Footscray Community Arts Centre is committed to collaborating with our Indigenous community to provide spaces of cultural safety and creativity which support the maintenance and nurturing of the unique contemporary urban Indigenous identity of Melbourne’s West.
A reference group, facilitated by our Indigenous Cultural Program Creative Producer, and composing of six Indigenous leaders, artists and academics is the central guiding committee for all activities undertaken through the Indigenous Cultural Program. Elders-in-residence, N’arweet Carolyn Briggs and Uncle Larry Walsh, work closely with Footscray Community Arts Centre, mentoring artists and community.
About N’arweet Carolyn Briggs
N’arweet Carolyn Briggs is a Boonwurrung elder from Victoria who is recognised as a keeper of the history and genealogies of her people. She says, ‘It’s about the strength of families, our heritage and the sense of belonging to place.’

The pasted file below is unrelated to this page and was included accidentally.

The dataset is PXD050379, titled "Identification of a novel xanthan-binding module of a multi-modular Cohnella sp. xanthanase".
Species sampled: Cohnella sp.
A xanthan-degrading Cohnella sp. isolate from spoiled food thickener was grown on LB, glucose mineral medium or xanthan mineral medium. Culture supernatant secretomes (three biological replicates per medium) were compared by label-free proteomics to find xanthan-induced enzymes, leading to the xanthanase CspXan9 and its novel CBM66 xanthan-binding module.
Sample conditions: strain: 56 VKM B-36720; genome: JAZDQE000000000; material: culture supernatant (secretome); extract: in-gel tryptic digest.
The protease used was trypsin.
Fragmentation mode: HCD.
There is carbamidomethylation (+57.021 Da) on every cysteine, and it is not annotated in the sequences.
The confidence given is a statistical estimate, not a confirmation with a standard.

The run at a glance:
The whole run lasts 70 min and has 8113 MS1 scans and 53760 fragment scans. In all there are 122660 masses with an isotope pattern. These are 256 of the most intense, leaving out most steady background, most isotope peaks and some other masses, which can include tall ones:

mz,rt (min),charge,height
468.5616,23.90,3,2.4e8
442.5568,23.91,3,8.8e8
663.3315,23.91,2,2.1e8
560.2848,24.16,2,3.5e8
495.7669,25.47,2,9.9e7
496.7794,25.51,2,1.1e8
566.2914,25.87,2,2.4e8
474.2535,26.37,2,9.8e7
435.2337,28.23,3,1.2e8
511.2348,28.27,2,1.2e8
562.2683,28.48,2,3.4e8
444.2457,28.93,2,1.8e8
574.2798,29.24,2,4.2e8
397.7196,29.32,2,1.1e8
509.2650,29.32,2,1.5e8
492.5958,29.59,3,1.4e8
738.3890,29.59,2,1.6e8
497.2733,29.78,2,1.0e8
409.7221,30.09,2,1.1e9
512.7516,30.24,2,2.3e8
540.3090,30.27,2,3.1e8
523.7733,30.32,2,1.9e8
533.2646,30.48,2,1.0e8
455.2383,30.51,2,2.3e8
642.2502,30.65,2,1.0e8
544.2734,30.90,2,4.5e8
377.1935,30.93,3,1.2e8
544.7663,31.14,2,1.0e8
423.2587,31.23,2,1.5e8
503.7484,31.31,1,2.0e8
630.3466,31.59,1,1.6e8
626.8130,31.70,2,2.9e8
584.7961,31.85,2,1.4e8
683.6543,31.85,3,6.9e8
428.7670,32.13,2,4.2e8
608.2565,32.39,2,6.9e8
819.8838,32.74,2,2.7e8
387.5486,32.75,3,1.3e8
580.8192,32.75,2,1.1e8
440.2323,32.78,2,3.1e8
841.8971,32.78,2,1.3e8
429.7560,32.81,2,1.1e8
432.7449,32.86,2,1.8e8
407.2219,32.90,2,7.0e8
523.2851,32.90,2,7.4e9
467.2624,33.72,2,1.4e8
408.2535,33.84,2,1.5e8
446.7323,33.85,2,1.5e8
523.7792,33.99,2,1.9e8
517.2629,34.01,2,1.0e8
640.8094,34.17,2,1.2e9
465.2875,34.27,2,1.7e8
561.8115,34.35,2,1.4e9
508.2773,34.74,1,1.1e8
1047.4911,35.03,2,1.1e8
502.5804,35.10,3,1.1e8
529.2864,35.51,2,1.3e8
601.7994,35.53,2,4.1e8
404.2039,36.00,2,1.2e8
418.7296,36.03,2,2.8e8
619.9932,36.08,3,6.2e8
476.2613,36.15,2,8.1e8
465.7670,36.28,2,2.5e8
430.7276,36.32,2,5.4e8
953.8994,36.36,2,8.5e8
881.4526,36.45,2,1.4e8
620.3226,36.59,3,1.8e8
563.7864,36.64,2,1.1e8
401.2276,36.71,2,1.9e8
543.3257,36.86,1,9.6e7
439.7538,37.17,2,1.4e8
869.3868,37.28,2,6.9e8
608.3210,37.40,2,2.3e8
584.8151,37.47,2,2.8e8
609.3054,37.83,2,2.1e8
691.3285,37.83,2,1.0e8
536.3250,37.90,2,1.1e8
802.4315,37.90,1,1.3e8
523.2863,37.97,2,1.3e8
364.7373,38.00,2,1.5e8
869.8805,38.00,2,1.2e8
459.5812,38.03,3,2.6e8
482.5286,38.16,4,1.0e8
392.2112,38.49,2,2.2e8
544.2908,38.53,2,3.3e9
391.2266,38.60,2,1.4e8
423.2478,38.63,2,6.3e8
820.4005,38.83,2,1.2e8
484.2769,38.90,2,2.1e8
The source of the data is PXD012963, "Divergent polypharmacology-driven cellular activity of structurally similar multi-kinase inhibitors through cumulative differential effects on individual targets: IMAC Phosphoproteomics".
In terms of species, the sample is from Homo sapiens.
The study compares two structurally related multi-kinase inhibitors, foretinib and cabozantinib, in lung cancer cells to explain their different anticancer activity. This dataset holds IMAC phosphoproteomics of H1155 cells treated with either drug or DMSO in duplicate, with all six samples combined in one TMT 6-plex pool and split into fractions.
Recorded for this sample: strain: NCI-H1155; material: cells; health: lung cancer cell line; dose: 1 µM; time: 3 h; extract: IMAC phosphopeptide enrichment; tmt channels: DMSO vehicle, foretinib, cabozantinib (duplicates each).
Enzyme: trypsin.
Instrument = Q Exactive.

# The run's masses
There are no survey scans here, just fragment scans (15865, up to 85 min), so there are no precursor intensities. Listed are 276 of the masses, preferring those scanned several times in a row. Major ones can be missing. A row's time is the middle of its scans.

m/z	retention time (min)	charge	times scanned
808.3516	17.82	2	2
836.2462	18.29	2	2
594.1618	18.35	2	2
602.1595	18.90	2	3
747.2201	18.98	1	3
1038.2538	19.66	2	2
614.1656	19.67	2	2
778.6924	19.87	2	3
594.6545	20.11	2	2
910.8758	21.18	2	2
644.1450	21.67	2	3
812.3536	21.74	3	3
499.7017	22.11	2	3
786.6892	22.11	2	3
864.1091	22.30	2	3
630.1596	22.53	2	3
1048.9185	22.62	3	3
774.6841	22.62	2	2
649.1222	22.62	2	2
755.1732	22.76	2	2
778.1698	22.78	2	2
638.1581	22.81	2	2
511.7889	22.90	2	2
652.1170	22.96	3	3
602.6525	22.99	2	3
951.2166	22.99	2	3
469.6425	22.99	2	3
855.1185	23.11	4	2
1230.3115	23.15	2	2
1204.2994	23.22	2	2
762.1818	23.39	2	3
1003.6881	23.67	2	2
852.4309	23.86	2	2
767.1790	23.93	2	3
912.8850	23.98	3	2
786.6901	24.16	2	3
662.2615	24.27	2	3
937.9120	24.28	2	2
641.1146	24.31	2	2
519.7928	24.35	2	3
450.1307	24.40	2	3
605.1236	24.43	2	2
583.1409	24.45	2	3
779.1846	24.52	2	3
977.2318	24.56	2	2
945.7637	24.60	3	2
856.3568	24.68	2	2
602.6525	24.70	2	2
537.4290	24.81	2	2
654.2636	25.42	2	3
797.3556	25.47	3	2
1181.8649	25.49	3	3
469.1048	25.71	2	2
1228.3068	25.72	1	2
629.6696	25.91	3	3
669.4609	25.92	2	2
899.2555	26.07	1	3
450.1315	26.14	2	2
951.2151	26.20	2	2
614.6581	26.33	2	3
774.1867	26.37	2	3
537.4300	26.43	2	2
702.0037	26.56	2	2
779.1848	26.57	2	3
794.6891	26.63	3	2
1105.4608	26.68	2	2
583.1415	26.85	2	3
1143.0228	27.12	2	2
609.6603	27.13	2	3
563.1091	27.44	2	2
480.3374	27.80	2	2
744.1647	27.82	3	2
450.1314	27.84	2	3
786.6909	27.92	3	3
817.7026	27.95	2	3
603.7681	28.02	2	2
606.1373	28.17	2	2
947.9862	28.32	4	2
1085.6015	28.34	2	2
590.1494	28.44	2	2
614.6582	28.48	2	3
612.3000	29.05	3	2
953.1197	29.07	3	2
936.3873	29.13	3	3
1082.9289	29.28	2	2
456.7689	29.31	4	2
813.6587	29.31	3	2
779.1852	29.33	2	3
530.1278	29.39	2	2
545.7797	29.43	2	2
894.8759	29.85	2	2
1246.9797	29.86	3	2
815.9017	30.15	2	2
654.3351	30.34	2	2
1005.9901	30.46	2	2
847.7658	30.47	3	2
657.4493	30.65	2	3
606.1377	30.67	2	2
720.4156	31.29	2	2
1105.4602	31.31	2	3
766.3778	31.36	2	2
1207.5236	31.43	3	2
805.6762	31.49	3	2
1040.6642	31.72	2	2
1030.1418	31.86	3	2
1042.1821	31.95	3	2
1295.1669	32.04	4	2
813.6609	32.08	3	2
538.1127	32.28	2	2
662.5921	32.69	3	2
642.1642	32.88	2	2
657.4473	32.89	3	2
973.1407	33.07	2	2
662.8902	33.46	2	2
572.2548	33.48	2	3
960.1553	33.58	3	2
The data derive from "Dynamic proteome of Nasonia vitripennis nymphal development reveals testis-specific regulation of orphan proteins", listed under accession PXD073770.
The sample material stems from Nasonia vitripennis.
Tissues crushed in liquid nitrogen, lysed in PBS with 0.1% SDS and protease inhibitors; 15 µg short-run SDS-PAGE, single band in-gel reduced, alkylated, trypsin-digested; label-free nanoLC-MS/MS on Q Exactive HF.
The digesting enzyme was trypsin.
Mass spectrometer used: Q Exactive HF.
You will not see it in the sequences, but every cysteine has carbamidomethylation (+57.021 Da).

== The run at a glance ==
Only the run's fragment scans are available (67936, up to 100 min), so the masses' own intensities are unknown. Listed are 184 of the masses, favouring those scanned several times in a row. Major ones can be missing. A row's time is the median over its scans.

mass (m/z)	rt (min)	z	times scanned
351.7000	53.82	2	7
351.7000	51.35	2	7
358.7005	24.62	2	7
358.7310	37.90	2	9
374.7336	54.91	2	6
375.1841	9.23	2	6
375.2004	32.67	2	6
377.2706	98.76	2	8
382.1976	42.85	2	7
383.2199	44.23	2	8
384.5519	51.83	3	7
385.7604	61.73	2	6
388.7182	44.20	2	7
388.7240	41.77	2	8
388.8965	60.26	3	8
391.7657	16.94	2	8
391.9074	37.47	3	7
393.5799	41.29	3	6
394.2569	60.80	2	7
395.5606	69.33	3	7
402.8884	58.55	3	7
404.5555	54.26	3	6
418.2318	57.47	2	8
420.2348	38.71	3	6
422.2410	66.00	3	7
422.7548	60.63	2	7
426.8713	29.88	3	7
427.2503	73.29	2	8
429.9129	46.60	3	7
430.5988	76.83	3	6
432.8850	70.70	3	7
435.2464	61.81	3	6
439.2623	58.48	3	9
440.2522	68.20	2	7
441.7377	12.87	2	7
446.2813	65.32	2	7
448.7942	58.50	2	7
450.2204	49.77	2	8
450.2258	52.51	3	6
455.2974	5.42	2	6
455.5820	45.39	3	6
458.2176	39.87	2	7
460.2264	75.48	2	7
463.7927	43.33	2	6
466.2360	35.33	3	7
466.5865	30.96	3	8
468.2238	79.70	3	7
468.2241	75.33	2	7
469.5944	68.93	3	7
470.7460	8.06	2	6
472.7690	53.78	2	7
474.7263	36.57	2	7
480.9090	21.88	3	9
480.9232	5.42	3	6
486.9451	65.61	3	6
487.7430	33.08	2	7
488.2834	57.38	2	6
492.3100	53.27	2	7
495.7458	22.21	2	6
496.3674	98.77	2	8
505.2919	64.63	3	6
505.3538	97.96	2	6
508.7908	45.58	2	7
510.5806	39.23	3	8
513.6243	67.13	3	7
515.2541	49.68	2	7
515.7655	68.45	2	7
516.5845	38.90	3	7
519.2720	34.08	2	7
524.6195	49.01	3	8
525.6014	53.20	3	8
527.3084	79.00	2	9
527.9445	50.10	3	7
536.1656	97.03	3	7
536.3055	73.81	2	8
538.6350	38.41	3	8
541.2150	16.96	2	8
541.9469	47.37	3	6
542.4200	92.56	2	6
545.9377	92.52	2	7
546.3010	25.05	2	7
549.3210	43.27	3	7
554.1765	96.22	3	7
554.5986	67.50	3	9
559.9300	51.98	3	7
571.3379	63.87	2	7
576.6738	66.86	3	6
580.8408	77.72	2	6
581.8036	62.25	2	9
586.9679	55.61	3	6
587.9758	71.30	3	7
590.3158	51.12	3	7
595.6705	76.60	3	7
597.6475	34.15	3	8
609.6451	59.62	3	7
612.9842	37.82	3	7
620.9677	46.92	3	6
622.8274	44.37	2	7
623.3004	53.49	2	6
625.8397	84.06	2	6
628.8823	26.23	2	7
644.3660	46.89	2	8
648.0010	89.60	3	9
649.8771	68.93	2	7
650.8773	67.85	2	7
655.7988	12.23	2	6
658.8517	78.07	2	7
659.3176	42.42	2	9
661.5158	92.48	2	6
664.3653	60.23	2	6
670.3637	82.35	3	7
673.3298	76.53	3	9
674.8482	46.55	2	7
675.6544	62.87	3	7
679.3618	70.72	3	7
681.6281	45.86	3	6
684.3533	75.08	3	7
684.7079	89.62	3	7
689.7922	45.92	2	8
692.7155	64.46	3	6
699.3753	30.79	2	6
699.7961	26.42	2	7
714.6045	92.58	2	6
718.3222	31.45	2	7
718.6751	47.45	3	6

N’arweet is a language and linguistics expert and is dedicated to recording her Boonwurrung language in oral and written form. She has been active in community development, Native Title, cultural preservation and cultural promotion. For many years she ran the Tjanabi restaurant in Melbourne, which specialised in contemporary Aboriginal cooking, promoted the Boonwurrung culture and became ‘the place to meet’ for Indigenous people. N’arweet established Australia’s first Aboriginal childcare centre and is CEO of the Boonwurrung Foundation, which she set up to help connect Aboriginal youth to their heritage. N’arweet is also a member of the National Congress of Australia’s First Peoples.
About Uncle Larry Walsh
Uncle Larry Walsh is a local Aboriginal cultural leader and storyteller. He particularly loves working with the younger generation as he sees them as the torch-bearers of the future. Inspired by his local Aboriginal community, plus his own Kulin ancestral blood connections to his country, Uncle is one of the only senior Elders in Melbourne who focuses specifically on storytelling, ensuring the cultural continuity of his ancient oral traditions.
It’s important to note that Uncle Larry is a pure storyteller. He sees his focus being on the oral tradition, the story – as an important expression and make up of Aboriginal culture. He wishes to display that Aboriginal people live as much in the modern world as intimately as they are connected to their past.